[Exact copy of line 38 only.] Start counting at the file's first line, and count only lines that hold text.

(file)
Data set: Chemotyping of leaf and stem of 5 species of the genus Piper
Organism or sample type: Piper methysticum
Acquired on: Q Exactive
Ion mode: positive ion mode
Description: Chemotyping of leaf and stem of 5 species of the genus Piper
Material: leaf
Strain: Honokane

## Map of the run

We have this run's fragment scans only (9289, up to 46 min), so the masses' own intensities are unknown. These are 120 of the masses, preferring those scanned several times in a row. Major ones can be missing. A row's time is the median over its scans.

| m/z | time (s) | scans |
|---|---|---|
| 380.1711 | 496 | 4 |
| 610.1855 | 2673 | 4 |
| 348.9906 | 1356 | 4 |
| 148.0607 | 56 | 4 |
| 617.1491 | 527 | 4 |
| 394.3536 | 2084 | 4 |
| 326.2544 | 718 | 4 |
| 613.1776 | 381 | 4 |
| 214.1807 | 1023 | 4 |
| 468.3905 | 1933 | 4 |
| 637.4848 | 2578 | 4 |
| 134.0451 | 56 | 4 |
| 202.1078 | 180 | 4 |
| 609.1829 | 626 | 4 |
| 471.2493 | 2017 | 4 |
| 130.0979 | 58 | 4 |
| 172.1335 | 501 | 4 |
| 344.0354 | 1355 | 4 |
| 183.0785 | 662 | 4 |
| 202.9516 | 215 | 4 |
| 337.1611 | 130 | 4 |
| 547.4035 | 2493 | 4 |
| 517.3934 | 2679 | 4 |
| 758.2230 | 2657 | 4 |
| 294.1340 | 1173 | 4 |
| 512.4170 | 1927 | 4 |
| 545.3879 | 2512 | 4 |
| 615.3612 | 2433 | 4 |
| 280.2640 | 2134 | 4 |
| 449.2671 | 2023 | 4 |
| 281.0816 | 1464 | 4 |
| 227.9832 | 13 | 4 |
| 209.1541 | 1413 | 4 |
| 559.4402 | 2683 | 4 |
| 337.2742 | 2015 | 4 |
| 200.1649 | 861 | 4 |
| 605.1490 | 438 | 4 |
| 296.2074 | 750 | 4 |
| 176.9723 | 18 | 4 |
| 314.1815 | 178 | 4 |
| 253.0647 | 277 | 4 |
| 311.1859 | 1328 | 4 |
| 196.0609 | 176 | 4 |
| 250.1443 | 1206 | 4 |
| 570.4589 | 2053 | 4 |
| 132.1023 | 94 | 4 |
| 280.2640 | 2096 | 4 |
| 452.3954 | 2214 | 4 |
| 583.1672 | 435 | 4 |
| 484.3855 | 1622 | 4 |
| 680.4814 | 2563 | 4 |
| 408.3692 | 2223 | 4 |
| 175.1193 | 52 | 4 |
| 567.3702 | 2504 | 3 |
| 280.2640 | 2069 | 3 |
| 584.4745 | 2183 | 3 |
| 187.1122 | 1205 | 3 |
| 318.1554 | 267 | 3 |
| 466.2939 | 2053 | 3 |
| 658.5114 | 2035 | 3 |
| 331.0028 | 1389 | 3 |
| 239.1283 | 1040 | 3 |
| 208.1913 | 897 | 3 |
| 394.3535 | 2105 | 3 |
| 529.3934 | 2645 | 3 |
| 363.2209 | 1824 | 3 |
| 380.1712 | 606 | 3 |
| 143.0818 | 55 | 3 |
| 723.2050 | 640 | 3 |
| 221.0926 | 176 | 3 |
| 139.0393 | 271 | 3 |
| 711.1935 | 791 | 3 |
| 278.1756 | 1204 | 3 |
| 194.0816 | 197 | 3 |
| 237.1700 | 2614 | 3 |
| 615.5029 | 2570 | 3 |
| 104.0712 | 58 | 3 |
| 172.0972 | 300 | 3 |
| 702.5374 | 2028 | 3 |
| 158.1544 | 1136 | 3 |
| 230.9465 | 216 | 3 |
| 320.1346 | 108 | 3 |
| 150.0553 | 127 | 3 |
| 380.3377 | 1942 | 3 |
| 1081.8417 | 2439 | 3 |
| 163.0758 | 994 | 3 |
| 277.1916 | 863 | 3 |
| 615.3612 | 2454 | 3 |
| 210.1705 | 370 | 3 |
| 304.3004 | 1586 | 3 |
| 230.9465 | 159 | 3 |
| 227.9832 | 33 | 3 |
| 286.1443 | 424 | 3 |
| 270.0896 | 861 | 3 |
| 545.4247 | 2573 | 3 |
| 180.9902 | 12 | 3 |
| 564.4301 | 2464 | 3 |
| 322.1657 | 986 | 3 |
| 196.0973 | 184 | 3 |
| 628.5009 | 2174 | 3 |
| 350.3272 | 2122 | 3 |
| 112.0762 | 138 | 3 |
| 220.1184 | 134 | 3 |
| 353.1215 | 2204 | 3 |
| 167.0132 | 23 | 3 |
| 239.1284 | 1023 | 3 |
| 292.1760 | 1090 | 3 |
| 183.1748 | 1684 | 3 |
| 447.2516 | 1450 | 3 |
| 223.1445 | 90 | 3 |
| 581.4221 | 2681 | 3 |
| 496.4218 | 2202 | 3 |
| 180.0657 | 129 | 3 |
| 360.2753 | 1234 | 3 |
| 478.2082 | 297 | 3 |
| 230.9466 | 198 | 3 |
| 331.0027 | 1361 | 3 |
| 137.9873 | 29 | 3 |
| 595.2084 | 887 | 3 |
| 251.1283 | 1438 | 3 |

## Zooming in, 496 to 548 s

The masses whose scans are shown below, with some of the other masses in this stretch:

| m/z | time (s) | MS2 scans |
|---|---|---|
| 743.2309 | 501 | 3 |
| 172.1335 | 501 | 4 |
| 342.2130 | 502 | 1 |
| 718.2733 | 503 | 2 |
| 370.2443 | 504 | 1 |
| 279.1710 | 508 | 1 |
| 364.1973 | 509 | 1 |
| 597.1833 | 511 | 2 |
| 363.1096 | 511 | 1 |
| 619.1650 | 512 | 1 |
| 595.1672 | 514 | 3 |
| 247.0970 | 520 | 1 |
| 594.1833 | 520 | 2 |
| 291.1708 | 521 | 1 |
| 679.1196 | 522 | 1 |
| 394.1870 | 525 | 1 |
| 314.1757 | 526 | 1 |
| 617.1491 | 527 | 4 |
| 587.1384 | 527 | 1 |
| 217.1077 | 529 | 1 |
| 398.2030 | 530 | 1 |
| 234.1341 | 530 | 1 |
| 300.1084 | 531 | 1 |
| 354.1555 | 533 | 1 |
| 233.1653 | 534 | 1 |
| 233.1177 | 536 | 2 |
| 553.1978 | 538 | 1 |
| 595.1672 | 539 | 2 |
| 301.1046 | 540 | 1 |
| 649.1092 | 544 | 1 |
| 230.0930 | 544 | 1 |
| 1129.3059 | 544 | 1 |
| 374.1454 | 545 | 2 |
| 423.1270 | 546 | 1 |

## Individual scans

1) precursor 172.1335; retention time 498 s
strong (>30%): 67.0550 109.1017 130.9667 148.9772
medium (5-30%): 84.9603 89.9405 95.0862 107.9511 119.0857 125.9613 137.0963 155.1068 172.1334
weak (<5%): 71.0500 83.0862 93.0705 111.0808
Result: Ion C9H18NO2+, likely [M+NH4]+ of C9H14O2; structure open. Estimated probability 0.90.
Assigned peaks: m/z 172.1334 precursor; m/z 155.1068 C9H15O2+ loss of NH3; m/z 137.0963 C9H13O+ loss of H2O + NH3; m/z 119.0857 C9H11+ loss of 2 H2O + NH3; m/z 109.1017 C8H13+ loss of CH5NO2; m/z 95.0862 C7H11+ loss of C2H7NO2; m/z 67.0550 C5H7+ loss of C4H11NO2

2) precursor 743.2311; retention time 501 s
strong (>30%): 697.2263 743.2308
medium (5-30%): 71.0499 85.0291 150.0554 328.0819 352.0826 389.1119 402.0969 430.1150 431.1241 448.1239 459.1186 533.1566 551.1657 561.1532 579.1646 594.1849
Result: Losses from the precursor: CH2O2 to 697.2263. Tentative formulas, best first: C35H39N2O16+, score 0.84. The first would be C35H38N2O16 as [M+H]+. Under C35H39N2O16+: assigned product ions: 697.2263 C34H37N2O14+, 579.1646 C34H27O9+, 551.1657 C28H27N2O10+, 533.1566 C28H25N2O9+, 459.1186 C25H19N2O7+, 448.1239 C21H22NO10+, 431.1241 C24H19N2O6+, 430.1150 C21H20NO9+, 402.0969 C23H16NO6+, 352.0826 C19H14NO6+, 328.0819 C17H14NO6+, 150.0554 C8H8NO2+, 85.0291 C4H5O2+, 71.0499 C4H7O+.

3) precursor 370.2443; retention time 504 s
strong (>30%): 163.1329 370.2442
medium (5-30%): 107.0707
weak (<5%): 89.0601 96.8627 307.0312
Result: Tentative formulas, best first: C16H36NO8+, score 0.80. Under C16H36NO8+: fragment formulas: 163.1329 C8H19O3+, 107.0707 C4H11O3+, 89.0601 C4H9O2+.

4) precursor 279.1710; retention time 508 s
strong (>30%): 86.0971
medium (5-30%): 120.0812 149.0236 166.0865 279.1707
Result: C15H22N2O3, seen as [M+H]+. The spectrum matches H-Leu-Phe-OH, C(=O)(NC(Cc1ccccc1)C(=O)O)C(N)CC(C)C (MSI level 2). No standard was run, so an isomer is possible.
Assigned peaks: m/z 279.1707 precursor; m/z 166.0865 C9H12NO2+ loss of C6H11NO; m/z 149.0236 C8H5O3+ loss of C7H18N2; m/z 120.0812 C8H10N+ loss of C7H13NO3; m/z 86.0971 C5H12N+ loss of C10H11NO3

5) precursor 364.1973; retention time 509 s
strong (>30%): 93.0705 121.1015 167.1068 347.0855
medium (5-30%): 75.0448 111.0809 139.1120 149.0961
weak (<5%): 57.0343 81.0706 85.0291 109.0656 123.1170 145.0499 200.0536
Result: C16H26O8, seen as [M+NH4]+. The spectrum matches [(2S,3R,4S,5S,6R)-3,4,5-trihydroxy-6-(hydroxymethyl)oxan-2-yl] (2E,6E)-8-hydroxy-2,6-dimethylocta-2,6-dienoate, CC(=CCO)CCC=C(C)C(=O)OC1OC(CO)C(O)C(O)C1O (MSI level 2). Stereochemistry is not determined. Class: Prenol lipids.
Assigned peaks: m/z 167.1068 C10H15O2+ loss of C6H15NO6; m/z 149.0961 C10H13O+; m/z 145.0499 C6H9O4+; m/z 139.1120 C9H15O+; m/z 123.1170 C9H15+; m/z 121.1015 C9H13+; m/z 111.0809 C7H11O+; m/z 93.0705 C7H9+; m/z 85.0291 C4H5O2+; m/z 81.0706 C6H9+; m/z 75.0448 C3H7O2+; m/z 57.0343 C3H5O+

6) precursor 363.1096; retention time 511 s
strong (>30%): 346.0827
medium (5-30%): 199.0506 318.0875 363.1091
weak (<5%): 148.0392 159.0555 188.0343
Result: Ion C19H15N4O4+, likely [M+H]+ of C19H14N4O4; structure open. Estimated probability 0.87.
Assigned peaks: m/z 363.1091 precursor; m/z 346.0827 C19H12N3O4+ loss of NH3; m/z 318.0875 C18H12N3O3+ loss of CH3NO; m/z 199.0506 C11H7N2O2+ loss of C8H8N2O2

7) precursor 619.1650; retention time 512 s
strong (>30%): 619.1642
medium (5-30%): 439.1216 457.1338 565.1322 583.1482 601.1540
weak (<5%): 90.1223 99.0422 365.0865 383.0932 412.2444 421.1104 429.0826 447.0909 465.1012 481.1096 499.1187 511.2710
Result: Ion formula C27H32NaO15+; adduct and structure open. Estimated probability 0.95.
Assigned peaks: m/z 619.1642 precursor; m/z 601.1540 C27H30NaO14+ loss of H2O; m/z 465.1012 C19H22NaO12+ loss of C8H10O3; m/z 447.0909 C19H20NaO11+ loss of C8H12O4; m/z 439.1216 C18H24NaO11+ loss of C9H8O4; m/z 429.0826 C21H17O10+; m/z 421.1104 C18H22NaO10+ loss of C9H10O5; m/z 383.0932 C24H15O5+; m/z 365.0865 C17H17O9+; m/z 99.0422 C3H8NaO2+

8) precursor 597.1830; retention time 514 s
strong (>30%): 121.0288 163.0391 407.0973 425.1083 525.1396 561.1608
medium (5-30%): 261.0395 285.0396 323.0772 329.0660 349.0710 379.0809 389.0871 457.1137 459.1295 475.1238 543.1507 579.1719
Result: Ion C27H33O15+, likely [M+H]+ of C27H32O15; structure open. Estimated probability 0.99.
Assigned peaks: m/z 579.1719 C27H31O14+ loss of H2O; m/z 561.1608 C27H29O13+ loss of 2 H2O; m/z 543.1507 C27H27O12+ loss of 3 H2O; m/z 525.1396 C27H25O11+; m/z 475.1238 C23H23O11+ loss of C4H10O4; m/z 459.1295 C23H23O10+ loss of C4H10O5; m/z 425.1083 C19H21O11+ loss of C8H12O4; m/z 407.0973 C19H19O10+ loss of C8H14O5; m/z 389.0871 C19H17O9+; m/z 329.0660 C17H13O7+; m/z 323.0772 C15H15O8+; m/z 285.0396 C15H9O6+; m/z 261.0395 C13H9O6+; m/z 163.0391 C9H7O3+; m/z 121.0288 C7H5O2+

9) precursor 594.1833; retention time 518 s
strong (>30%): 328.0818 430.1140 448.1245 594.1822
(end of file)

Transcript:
| 545.3879 | 2512 | 4 |